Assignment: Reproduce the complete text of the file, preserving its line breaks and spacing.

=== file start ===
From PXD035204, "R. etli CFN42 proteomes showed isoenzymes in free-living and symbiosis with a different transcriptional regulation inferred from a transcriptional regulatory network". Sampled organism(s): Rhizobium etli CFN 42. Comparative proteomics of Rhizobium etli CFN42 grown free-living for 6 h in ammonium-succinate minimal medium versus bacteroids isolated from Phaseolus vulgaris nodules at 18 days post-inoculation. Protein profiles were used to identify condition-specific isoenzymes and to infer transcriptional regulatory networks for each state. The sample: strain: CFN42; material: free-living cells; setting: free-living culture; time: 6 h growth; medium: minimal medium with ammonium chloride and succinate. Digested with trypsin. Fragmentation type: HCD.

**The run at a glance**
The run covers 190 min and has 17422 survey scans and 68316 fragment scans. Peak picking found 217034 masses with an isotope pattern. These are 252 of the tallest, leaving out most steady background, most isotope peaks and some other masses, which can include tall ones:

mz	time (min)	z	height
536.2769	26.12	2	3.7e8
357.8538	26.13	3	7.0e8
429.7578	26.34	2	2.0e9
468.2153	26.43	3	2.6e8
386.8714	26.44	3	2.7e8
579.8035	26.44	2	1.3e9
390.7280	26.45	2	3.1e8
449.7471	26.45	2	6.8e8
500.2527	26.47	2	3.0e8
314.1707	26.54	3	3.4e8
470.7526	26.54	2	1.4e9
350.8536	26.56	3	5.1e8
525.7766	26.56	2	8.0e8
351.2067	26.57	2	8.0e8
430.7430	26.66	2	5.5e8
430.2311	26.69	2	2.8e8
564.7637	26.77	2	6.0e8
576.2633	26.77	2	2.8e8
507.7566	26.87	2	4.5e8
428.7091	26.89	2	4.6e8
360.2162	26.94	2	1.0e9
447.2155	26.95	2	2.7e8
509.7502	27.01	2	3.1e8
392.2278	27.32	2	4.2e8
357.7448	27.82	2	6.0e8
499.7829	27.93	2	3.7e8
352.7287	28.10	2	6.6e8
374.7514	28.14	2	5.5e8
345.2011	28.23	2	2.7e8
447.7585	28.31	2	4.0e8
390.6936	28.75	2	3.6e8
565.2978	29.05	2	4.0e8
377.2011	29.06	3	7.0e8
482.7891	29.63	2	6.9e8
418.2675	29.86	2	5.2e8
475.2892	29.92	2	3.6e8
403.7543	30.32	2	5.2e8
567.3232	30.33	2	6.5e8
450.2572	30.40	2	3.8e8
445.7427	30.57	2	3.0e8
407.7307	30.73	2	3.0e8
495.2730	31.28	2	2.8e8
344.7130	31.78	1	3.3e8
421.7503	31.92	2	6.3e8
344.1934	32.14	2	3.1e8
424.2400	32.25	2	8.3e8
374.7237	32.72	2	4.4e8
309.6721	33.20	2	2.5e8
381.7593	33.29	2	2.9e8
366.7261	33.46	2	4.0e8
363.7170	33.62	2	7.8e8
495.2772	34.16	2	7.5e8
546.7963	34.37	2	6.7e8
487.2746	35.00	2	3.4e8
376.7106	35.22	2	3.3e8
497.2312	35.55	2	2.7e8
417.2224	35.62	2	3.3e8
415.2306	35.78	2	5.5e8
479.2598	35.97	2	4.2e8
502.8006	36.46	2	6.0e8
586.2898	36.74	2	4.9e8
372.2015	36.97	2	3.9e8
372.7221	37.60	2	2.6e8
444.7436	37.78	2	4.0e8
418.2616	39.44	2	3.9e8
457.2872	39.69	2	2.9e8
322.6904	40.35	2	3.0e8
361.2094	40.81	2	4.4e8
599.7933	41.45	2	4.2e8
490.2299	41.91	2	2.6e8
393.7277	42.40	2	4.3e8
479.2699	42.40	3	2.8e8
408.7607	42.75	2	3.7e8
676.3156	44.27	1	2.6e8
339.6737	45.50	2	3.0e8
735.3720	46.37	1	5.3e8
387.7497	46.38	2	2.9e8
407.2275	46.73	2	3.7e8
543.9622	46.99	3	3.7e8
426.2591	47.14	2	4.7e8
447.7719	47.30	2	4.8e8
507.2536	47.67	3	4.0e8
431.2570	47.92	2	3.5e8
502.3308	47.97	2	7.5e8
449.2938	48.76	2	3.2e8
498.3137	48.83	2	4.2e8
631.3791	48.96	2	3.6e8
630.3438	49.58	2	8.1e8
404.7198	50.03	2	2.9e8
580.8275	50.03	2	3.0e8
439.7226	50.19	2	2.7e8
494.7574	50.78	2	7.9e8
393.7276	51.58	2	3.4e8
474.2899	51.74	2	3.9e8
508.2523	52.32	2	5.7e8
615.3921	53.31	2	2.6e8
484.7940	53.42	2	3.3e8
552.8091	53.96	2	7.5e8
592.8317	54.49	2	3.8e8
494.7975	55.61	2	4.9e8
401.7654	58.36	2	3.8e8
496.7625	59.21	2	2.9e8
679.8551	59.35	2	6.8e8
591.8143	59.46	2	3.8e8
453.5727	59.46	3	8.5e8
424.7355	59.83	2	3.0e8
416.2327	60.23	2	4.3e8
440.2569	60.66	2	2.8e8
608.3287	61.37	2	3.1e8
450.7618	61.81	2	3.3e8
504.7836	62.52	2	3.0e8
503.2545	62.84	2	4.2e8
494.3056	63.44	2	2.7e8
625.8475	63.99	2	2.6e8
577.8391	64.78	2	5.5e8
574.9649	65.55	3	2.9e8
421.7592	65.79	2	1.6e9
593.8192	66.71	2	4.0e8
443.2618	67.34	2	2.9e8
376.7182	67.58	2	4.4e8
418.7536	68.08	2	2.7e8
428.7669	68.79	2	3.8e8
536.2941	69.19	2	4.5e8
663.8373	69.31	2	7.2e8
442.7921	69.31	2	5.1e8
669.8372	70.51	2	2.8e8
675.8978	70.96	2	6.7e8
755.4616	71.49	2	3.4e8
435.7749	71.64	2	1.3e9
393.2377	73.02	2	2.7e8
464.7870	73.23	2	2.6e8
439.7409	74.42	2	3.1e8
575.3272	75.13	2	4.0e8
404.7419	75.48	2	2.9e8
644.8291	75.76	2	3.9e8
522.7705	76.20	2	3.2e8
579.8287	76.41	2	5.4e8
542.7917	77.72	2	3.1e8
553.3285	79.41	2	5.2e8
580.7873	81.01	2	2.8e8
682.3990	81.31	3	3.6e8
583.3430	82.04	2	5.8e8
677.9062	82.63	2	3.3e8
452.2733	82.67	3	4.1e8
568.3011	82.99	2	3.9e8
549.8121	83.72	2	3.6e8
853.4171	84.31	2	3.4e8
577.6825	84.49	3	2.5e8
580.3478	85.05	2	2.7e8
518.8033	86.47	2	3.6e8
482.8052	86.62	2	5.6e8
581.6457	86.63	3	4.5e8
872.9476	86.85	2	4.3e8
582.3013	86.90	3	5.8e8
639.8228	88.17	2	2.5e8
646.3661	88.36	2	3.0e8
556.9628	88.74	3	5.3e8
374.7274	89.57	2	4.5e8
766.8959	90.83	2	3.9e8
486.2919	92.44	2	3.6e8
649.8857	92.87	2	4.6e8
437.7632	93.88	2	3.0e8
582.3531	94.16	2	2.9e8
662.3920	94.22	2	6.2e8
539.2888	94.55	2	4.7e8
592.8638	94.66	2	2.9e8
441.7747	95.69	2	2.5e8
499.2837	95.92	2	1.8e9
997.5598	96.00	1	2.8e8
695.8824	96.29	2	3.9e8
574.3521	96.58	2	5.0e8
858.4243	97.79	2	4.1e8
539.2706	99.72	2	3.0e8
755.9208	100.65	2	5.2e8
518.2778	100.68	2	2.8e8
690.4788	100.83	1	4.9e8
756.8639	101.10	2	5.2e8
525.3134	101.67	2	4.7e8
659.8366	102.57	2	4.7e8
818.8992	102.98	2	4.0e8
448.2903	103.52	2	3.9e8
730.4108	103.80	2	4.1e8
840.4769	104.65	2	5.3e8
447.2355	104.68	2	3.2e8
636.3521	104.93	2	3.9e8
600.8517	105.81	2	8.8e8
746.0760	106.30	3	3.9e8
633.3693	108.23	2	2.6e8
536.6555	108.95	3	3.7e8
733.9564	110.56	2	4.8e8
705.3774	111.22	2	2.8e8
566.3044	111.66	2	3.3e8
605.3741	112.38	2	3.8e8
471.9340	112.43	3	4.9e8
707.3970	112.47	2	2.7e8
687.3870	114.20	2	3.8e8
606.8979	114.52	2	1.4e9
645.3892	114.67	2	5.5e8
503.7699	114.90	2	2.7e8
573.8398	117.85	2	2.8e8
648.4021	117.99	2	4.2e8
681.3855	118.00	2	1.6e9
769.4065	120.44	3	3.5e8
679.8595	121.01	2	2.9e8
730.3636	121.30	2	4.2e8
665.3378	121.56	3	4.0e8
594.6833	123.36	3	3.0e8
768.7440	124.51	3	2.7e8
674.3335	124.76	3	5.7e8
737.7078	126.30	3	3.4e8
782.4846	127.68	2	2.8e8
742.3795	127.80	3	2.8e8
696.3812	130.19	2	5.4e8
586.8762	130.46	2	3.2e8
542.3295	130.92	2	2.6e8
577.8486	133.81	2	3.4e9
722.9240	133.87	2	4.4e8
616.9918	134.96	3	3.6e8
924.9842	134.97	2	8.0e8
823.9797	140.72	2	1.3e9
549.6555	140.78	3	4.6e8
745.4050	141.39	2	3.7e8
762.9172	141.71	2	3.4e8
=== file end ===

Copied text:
From PXD035204, "R. etli CFN42 proteomes showed isoenzymes in free-living and symbiosis with a different transcriptional regulation inferred from a transcriptional regulatory network". Sampled organism(s): Rhizobium etli CFN 42. Comparative proteomics of Rhizobium etli CFN42 grown free-living for 6 h in ammonium-succinate minimal medium versus bacteroids isolated from Phaseolus vulgaris nodules at 18 days post-inoculation. Protein profiles were used to identify condition-specific isoenzymes and to infer transcriptional regulatory networks for each state. The sample: strain: CFN42; material: free-living cells; setting: free-living culture; time: 6 h growth; medium: minimal medium with ammonium chloride and succinate. Digested with trypsin. Fragmentation type: HCD.

**The run at a glance**
The run covers 190 min and has 17422 survey scans and 68316 fragment scans. Peak picking found 217034 masses with an isotope pattern. These are 252 of the tallest, leaving out most steady background, most isotope peaks and some other masses, which can include tall ones:

mz	time (min)	z	height
536.2769	26.12	2	3.7e8
357.8538	26.13	3	7.0e8
429.7578	26.34	2	2.0e9
468.2153	26.43	3	2.6e8
386.8714	26.44	3	2.7e8
579.8035	26.44	2	1.3e9
390.7280	26.45	2	3.1e8
449.7471	26.45	2	6.8e8
500.2527	26.47	2	3.0e8
314.1707	26.54	3	3.4e8
470.7526	26.54	2	1.4e9
350.8536	26.56	3	5.1e8
525.7766	26.56	2	8.0e8
351.2067	26.57	2	8.0e8
430.7430	26.66	2	5.5e8
430.2311	26.69	2	2.8e8
564.7637	26.77	2	6.0e8
576.2633	26.77	2	2.8e8
507.7566	26.87	2	4.5e8
428.7091	26.89	2	4.6e8
360.2162	26.94	2	1.0e9
447.2155	26.95	2	2.7e8
509.7502	27.01	2	3.1e8
392.2278	27.32	2	4.2e8
357.7448	27.82	2	6.0e8
499.7829	27.93	2	3.7e8
352.7287	28.10	2	6.6e8
374.7514	28.14	2	5.5e8
345.2011	28.23	2	2.7e8
447.7585	28.31	2	4.0e8
390.6936	28.75	2	3.6e8
565.2978	29.05	2	4.0e8
377.2011	29.06	3	7.0e8
482.7891	29.63	2	6.9e8
418.2675	29.86	2	5.2e8
475.2892	29.92	2	3.6e8
403.7543	30.32	2	5.2e8
567.3232	30.33	2	6.5e8
450.2572	30.40	2	3.8e8
445.7427	30.57	2	3.0e8
407.7307	30.73	2	3.0e8
495.2730	31.28	2	2.8e8
344.7130	31.78	1	3.3e8
421.7503	31.92	2	6.3e8
344.1934	32.14	2	3.1e8
424.2400	32.25	2	8.3e8
374.7237	32.72	2	4.4e8
309.6721	33.20	2	2.5e8
381.7593	33.29	2	2.9e8
366.7261	33.46	2	4.0e8
363.7170	33.62	2	7.8e8
495.2772	34.16	2	7.5e8
546.7963	34.37	2	6.7e8
487.2746	35.00	2	3.4e8
376.7106	35.22	2	3.3e8
497.2312	35.55	2	2.7e8
417.2224	35.62	2	3.3e8
415.2306	35.78	2	5.5e8
479.2598	35.97	2	4.2e8
502.8006	36.46	2	6.0e8
586.2898	36.74	2	4.9e8
372.2015	36.97	2	3.9e8
372.7221	37.60	2	2.6e8
444.7436	37.78	2	4.0e8
418.2616	39.44	2	3.9e8
457.2872	39.69	2	2.9e8
322.6904	40.35	2	3.0e8
361.2094	40.81	2	4.4e8
599.7933	41.45	2	4.2e8
490.2299	41.91	2	2.6e8
393.7277	42.40	2	4.3e8
479.2699	42.40	3	2.8e8
408.7607	42.75	2	3.7e8
676.3156	44.27	1	2.6e8
339.6737	45.50	2	3.0e8
735.3720	46.37	1	5.3e8
387.7497	46.38	2	2.9e8
407.2275	46.73	2	3.7e8
543.9622	46.99	3	3.7e8
426.2591	47.14	2	4.7e8
447.7719	47.30	2	4.8e8
507.2536	47.67	3	4.0e8
431.2570	47.92	2	3.5e8
502.3308	47.97	2	7.5e8
449.2938	48.76	2	3.2e8
498.3137	48.83	2	4.2e8
631.3791	48.96	2	3.6e8
630.3438	49.58	2	8.1e8
404.7198	50.03	2	2.9e8
580.8275	50.03	2	3.0e8
439.7226	50.19	2	2.7e8
494.7574	50.78	2	7.9e8
393.7276	51.58	2	3.4e8
474.2899	51.74	2	3.9e8
508.2523	52.32	2	5.7e8
615.3921	53.31	2	2.6e8
484.7940	53.42	2	3.3e8
552.8091	53.96	2	7.5e8
592.8317	54.49	2	3.8e8
494.7975	55.61	2	4.9e8
401.7654	58.36	2	3.8e8
496.7625	59.21	2	2.9e8
679.8551	59.35	2	6.8e8
591.8143	59.46	2	3.8e8
453.5727	59.46	3	8.5e8
424.7355	59.83	2	3.0e8
416.2327	60.23	2	4.3e8
440.2569	60.66	2	2.8e8
608.3287	61.37	2	3.1e8
450.7618	61.81	2	3.3e8
504.7836	62.52	2	3.0e8
503.2545	62.84	2	4.2e8
494.3056	63.44	2	2.7e8
625.8475	63.99	2	2.6e8
577.8391	64.78	2	5.5e8
574.9649	65.55	3	2.9e8
421.7592	65.79	2	1.6e9
593.8192	66.71	2	4.0e8
443.2618	67.34	2	2.9e8
376.7182	67.58	2	4.4e8
418.7536	68.08	2	2.7e8
428.7669	68.79	2	3.8e8
536.2941	69.19	2	4.5e8
663.8373	69.31	2	7.2e8
442.7921	69.31	2	5.1e8
669.8372	70.51	2	2.8e8
675.8978	70.96	2	6.7e8
755.4616	71.49	2	3.4e8
435.7749	71.64	2	1.3e9
393.2377	73.02	2	2.7e8
464.7870	73.23	2	2.6e8
439.7409	74.42	2	3.1e8
575.3272	75.13	2	4.0e8
404.7419	75.48	2	2.9e8
644.8291	75.76	2	3.9e8
522.7705	76.20	2	3.2e8
579.8287	76.41	2	5.4e8
542.7917	77.72	2	3.1e8
553.3285	79.41	2	5.2e8
580.7873	81.01	2	2.8e8
682.3990	81.31	3	3.6e8
583.3430	82.04	2	5.8e8
677.9062	82.63	2	3.3e8
452.2733	82.67	3	4.1e8
568.3011	82.99	2	3.9e8
549.8121	83.72	2	3.6e8
853.4171	84.31	2	3.4e8
577.6825	84.49	3	2.5e8
580.3478	85.05	2	2.7e8
518.8033	86.47	2	3.6e8
482.8052	86.62	2	5.6e8
581.6457	86.63	3	4.5e8
872.9476	86.85	2	4.3e8
582.3013	86.90	3	5.8e8
639.8228	88.17	2	2.5e8
646.3661	88.36	2	3.0e8
556.9628	88.74	3	5.3e8
374.7274	89.57	2	4.5e8
766.8959	90.83	2	3.9e8
486.2919	92.44	2	3.6e8
649.8857	92.87	2	4.6e8
437.7632	93.88	2	3.0e8
582.3531	94.16	2	2.9e8
662.3920	94.22	2	6.2e8
539.2888	94.55	2	4.7e8
592.8638	94.66	2	2.9e8
441.7747	95.69	2	2.5e8
499.2837	95.92	2	1.8e9
997.5598	96.00	1	2.8e8
695.8824	96.29	2	3.9e8
574.3521	96.58	2	5.0e8
858.4243	97.79	2	4.1e8
539.2706	99.72	2	3.0e8
755.9208	100.65	2	5.2e8
518.2778	100.68	2	2.8e8
690.4788	100.83	1	4.9e8
756.8639	101.10	2	5.2e8
525.3134	101.67	2	4.7e8
659.8366	102.57	2	4.7e8
818.8992	102.98	2	4.0e8
448.2903	103.52	2	3.9e8
730.4108	103.80	2	4.1e8
840.4769	104.65	2	5.3e8
447.2355	104.68	2	3.2e8
636.3521	104.93	2	3.9e8
600.8517	105.81	2	8.8e8
746.0760	106.30	3	3.9e8
633.3693	108.23	2	2.6e8
536.6555	108.95	3	3.7e8
733.9564	110.56	2	4.8e8
705.3774	111.22	2	2.8e8
566.3044	111.66	2	3.3e8
605.3741	112.38	2	3.8e8
471.9340	112.43	3	4.9e8
707.3970	112.47	2	2.7e8
687.3870	114.20	2	3.8e8
606.8979	114.52	2	1.4e9
645.3892	114.67	2	5.5e8
503.7699	114.90	2	2.7e8
573.8398	117.85	2	2.8e8
648.4021	117.99	2	4.2e8
681.3855	118.00	2	1.6e9
769.4065	120.44	3	3.5e8
679.8595	121.01	2	2.9e8
730.3636	121.30	2	4.2e8
665.3378	121.56	3	4.0e8
594.6833	123.36	3	3.0e8
768.7440	124.51	3	2.7e8
674.3335	124.76	3	5.7e8
737.7078	126.30	3	3.4e8
782.4846	127.68	2	2.8e8
742.3795	127.80	3	2.8e8
696.3812	130.19	2	5.4e8
586.8762	130.46	2	3.2e8
542.3295	130.92	2	2.6e8
577.8486	133.81	2	3.4e9
722.9240	133.87	2	4.4e8
616.9918	134.96	3	3.6e8
924.9842	134.97	2	8.0e8
823.9797	140.72	2	1.3e9
549.6555	140.78	3	4.6e8
745.4050	141.39	2	3.7e8
762.9172	141.71	2	3.4e8